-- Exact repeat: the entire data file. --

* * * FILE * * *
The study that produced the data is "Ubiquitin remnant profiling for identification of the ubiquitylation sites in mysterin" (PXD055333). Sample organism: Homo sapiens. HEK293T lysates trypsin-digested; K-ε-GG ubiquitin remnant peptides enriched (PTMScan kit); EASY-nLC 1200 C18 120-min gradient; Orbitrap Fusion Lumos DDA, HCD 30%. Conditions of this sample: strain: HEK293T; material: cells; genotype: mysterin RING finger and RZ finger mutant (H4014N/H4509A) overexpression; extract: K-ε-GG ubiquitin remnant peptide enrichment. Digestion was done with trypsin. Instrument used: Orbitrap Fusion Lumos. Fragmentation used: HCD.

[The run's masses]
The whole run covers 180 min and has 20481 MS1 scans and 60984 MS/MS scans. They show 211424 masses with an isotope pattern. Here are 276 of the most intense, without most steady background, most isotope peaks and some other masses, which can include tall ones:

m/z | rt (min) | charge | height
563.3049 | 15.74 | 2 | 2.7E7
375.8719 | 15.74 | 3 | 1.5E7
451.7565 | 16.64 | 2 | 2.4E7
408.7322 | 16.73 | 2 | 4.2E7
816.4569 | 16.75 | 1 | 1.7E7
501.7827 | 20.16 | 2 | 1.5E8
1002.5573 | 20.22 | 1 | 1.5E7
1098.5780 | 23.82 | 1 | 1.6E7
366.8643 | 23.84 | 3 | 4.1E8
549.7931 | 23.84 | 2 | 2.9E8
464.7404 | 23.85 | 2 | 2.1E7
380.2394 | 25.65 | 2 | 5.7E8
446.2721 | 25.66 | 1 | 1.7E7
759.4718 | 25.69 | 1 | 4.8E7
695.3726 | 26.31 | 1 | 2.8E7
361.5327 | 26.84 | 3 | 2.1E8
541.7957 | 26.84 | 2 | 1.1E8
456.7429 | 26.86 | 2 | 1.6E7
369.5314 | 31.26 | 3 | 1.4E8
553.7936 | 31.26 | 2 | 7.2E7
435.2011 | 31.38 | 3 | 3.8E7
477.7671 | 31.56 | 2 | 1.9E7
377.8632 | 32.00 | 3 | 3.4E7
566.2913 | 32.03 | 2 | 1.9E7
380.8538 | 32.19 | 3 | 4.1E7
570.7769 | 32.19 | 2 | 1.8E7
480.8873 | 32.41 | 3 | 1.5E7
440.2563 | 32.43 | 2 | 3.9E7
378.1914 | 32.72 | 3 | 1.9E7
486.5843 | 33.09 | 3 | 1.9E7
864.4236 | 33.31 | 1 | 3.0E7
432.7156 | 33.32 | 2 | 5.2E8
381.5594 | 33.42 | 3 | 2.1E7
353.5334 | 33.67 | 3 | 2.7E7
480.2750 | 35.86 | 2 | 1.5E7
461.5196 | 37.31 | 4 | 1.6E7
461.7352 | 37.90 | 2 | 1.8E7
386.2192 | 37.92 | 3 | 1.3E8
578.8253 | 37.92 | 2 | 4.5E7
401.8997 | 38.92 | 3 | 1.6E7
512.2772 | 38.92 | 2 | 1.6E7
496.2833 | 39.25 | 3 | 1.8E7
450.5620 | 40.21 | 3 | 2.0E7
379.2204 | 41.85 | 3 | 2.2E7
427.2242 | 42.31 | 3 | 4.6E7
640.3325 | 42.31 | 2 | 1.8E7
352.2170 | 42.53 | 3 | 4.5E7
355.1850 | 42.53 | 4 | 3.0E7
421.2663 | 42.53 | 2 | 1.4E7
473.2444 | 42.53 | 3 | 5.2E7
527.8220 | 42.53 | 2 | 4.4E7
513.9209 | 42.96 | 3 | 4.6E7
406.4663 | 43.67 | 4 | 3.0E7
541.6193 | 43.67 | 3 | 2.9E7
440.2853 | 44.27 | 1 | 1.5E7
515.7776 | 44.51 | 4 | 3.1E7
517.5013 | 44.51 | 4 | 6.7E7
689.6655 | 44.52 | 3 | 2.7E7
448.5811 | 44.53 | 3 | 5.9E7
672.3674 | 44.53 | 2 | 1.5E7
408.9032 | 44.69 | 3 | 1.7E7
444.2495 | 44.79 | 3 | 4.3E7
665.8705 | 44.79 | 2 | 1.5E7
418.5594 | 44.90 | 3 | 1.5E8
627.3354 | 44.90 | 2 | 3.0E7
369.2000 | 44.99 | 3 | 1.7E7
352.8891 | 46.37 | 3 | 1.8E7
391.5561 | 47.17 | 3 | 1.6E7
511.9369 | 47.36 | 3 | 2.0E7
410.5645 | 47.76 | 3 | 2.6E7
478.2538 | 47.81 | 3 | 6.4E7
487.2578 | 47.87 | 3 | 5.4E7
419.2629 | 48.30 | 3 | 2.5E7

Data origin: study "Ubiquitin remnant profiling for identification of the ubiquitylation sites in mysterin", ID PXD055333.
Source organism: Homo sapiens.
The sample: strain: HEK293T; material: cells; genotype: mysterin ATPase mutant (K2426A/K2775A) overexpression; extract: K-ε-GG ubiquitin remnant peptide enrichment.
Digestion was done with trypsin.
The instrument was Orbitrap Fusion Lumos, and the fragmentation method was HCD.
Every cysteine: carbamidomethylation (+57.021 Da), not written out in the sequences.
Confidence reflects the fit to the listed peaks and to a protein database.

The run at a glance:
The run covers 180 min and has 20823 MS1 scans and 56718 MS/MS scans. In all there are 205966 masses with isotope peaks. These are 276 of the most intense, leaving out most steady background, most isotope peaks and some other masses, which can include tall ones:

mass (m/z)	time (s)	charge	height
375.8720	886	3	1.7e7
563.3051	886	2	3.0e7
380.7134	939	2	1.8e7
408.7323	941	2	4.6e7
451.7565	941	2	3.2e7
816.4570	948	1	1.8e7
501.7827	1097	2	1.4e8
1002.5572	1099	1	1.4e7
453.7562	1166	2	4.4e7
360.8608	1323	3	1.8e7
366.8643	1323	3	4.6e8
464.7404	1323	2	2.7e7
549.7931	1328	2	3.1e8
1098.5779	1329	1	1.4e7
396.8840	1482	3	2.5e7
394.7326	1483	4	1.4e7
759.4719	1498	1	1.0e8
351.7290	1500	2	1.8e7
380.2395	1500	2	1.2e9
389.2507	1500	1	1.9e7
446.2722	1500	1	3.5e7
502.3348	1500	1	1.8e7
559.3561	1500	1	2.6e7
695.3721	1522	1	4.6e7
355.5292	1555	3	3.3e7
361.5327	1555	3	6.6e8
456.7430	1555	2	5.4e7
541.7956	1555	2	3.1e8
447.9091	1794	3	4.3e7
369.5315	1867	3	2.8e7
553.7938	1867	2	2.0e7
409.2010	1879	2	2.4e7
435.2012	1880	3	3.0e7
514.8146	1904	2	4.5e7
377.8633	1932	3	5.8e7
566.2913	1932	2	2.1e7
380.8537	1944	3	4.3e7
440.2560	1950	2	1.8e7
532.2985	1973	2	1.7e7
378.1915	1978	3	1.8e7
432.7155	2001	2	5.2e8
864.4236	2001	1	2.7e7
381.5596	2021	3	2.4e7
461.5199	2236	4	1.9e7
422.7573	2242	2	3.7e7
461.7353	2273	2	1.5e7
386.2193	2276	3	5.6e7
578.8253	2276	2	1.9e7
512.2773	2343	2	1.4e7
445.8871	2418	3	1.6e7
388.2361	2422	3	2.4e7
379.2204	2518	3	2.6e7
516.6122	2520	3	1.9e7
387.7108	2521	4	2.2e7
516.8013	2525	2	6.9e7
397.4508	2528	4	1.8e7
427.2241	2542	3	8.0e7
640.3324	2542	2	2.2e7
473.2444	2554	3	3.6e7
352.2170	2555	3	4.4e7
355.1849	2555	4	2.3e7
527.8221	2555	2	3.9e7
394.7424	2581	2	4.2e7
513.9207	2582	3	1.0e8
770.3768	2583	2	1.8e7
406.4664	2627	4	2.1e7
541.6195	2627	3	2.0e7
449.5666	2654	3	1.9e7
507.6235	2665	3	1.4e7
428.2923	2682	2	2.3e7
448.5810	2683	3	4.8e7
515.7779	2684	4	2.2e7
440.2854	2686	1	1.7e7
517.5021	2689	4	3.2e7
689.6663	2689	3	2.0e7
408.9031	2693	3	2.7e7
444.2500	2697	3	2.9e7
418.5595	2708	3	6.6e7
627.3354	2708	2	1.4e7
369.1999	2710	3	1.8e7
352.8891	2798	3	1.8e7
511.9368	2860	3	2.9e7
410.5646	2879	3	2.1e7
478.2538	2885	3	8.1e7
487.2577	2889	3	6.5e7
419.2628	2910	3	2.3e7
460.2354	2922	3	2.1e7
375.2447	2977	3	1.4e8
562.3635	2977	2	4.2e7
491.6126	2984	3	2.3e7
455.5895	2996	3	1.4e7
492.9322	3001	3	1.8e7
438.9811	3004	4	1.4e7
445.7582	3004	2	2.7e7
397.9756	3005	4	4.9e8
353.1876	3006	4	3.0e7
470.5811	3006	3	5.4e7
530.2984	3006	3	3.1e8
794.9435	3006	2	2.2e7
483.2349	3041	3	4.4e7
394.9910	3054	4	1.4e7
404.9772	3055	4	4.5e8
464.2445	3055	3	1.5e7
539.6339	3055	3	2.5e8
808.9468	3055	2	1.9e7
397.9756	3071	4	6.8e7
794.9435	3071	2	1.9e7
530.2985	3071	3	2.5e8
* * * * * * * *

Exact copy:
The study that produced the data is "Ubiquitin remnant profiling for identification of the ubiquitylation sites in mysterin" (PXD055333). Sample organism: Homo sapiens. HEK293T lysates trypsin-digested; K-ε-GG ubiquitin remnant peptides enriched (PTMScan kit); EASY-nLC 1200 C18 120-min gradient; Orbitrap Fusion Lumos DDA, HCD 30%. Conditions of this sample: strain: HEK293T; material: cells; genotype: mysterin RING finger and RZ finger mutant (H4014N/H4509A) overexpression; extract: K-ε-GG ubiquitin remnant peptide enrichment. Digestion was done with trypsin. Instrument used: Orbitrap Fusion Lumos. Fragmentation used: HCD.

[The run's masses]
The whole run covers 180 min and has 20481 MS1 scans and 60984 MS/MS scans. They show 211424 masses with an isotope pattern. Here are 276 of the most intense, without most steady background, most isotope peaks and some other masses, which can include tall ones:

m/z | rt (min) | charge | height
563.3049 | 15.74 | 2 | 2.7E7
375.8719 | 15.74 | 3 | 1.5E7
451.7565 | 16.64 | 2 | 2.4E7
408.7322 | 16.73 | 2 | 4.2E7
816.4569 | 16.75 | 1 | 1.7E7
501.7827 | 20.16 | 2 | 1.5E8
1002.5573 | 20.22 | 1 | 1.5E7
1098.5780 | 23.82 | 1 | 1.6E7
366.8643 | 23.84 | 3 | 4.1E8
549.7931 | 23.84 | 2 | 2.9E8
464.7404 | 23.85 | 2 | 2.1E7
380.2394 | 25.65 | 2 | 5.7E8
446.2721 | 25.66 | 1 | 1.7E7
759.4718 | 25.69 | 1 | 4.8E7
695.3726 | 26.31 | 1 | 2.8E7
361.5327 | 26.84 | 3 | 2.1E8
541.7957 | 26.84 | 2 | 1.1E8
456.7429 | 26.86 | 2 | 1.6E7
369.5314 | 31.26 | 3 | 1.4E8
553.7936 | 31.26 | 2 | 7.2E7
435.2011 | 31.38 | 3 | 3.8E7
477.7671 | 31.56 | 2 | 1.9E7
377.8632 | 32.00 | 3 | 3.4E7
566.2913 | 32.03 | 2 | 1.9E7
380.8538 | 32.19 | 3 | 4.1E7
570.7769 | 32.19 | 2 | 1.8E7
480.8873 | 32.41 | 3 | 1.5E7
440.2563 | 32.43 | 2 | 3.9E7
378.1914 | 32.72 | 3 | 1.9E7
486.5843 | 33.09 | 3 | 1.9E7
864.4236 | 33.31 | 1 | 3.0E7
432.7156 | 33.32 | 2 | 5.2E8
381.5594 | 33.42 | 3 | 2.1E7
353.5334 | 33.67 | 3 | 2.7E7
480.2750 | 35.86 | 2 | 1.5E7
461.5196 | 37.31 | 4 | 1.6E7
461.7352 | 37.90 | 2 | 1.8E7
386.2192 | 37.92 | 3 | 1.3E8
578.8253 | 37.92 | 2 | 4.5E7
401.8997 | 38.92 | 3 | 1.6E7
512.2772 | 38.92 | 2 | 1.6E7
496.2833 | 39.25 | 3 | 1.8E7
450.5620 | 40.21 | 3 | 2.0E7
379.2204 | 41.85 | 3 | 2.2E7
427.2242 | 42.31 | 3 | 4.6E7
640.3325 | 42.31 | 2 | 1.8E7
352.2170 | 42.53 | 3 | 4.5E7
355.1850 | 42.53 | 4 | 3.0E7
421.2663 | 42.53 | 2 | 1.4E7
473.2444 | 42.53 | 3 | 5.2E7
527.8220 | 42.53 | 2 | 4.4E7
513.9209 | 42.96 | 3 | 4.6E7
406.4663 | 43.67 | 4 | 3.0E7
541.6193 | 43.67 | 3 | 2.9E7
440.2853 | 44.27 | 1 | 1.5E7
515.7776 | 44.51 | 4 | 3.1E7
517.5013 | 44.51 | 4 | 6.7E7
689.6655 | 44.52 | 3 | 2.7E7
448.5811 | 44.53 | 3 | 5.9E7
672.3674 | 44.53 | 2 | 1.5E7
408.9032 | 44.69 | 3 | 1.7E7
444.2495 | 44.79 | 3 | 4.3E7
665.8705 | 44.79 | 2 | 1.5E7
418.5594 | 44.90 | 3 | 1.5E8
627.3354 | 44.90 | 2 | 3.0E7
369.2000 | 44.99 | 3 | 1.7E7
352.8891 | 46.37 | 3 | 1.8E7
391.5561 | 47.17 | 3 | 1.6E7
511.9369 | 47.36 | 3 | 2.0E7
410.5645 | 47.76 | 3 | 2.6E7
478.2538 | 47.81 | 3 | 6.4E7
487.2578 | 47.87 | 3 | 5.4E7
419.2629 | 48.30 | 3 | 2.5E7

Data origin: study "Ubiquitin remnant profiling for identification of the ubiquitylation sites in mysterin", ID PXD055333.
Source organism: Homo sapiens.
The sample: strain: HEK293T; material: cells; genotype: mysterin ATPase mutant (K2426A/K2775A) overexpression; extract: K-ε-GG ubiquitin remnant peptide enrichment.
Digestion was done with trypsin.
The instrument was Orbitrap Fusion Lumos, and the fragmentation method was HCD.
Every cysteine: carbamidomethylation (+57.021 Da), not written out in the sequences.
Confidence reflects the fit to the listed peaks and to a protein database.

The run at a glance:
The run covers 180 min and has 20823 MS1 scans and 56718 MS/MS scans. In all there are 205966 masses with isotope peaks. These are 276 of the most intense, leaving out most steady background, most isotope peaks and some other masses, which can include tall ones:

mass (m/z)	time (s)	charge	height
375.8720	886	3	1.7e7
563.3051	886	2	3.0e7
380.7134	939	2	1.8e7
408.7323	941	2	4.6e7
451.7565	941	2	3.2e7
816.4570	948	1	1.8e7
501.7827	1097	2	1.4e8
1002.5572	1099	1	1.4e7
453.7562	1166	2	4.4e7
360.8608	1323	3	1.8e7
366.8643	1323	3	4.6e8
464.7404	1323	2	2.7e7
549.7931	1328	2	3.1e8
1098.5779	1329	1	1.4e7
396.8840	1482	3	2.5e7
394.7326	1483	4	1.4e7
759.4719	1498	1	1.0e8
351.7290	1500	2	1.8e7
380.2395	1500	2	1.2e9
389.2507	1500	1	1.9e7
446.2722	1500	1	3.5e7
502.3348	1500	1	1.8e7
559.3561	1500	1	2.6e7
695.3721	1522	1	4.6e7
355.5292	1555	3	3.3e7
361.5327	1555	3	6.6e8
456.7430	1555	2	5.4e7
541.7956	1555	2	3.1e8
447.9091	1794	3	4.3e7
369.5315	1867	3	2.8e7
553.7938	1867	2	2.0e7
409.2010	1879	2	2.4e7
435.2012	1880	3	3.0e7
514.8146	1904	2	4.5e7
377.8633	1932	3	5.8e7
566.2913	1932	2	2.1e7
380.8537	1944	3	4.3e7
440.2560	1950	2	1.8e7
532.2985	1973	2	1.7e7
378.1915	1978	3	1.8e7
432.7155	2001	2	5.2e8
864.4236	2001	1	2.7e7
381.5596	2021	3	2.4e7
461.5199	2236	4	1.9e7
422.7573	2242	2	3.7e7
461.7353	2273	2	1.5e7
386.2193	2276	3	5.6e7
578.8253	2276	2	1.9e7
512.2773	2343	2	1.4e7
445.8871	2418	3	1.6e7
388.2361	2422	3	2.4e7
379.2204	2518	3	2.6e7
516.6122	2520	3	1.9e7
387.7108	2521	4	2.2e7
516.8013	2525	2	6.9e7
397.4508	2528	4	1.8e7
427.2241	2542	3	8.0e7
640.3324	2542	2	2.2e7
473.2444	2554	3	3.6e7
352.2170	2555	3	4.4e7
355.1849	2555	4	2.3e7
527.8221	2555	2	3.9e7
394.7424	2581	2	4.2e7
513.9207	2582	3	1.0e8
770.3768	2583	2	1.8e7
406.4664	2627	4	2.1e7
541.6195	2627	3	2.0e7
449.5666	2654	3	1.9e7
507.6235	2665	3	1.4e7
428.2923	2682	2	2.3e7
448.5810	2683	3	4.8e7
515.7779	2684	4	2.2e7
440.2854	2686	1	1.7e7
517.5021	2689	4	3.2e7
689.6663	2689	3	2.0e7
408.9031	2693	3	2.7e7
444.2500	2697	3	2.9e7
418.5595	2708	3	6.6e7
627.3354	2708	2	1.4e7
369.1999	2710	3	1.8e7
352.8891	2798	3	1.8e7
511.9368	2860	3	2.9e7
410.5646	2879	3	2.1e7
478.2538	2885	3	8.1e7
487.2577	2889	3	6.5e7
419.2628	2910	3	2.3e7
460.2354	2922	3	2.1e7
375.2447	2977	3	1.4e8
562.3635	2977	2	4.2e7
491.6126	2984	3	2.3e7
455.5895	2996	3	1.4e7
492.9322	3001	3	1.8e7
438.9811	3004	4	1.4e7
445.7582	3004	2	2.7e7
397.9756	3005	4	4.9e8
353.1876	3006	4	3.0e7
470.5811	3006	3	5.4e7
530.2984	3006	3	3.1e8
794.9435	3006	2	2.2e7
483.2349	3041	3	4.4e7
394.9910	3054	4	1.4e7
404.9772	3055	4	4.5e8
464.2445	3055	3	1.5e7
539.6339	3055	3	2.5e8
808.9468	3055	2	1.9e7
397.9756	3071	4	6.8e7
794.9435	3071	2	1.9e7
530.2985	3071	3	2.5e8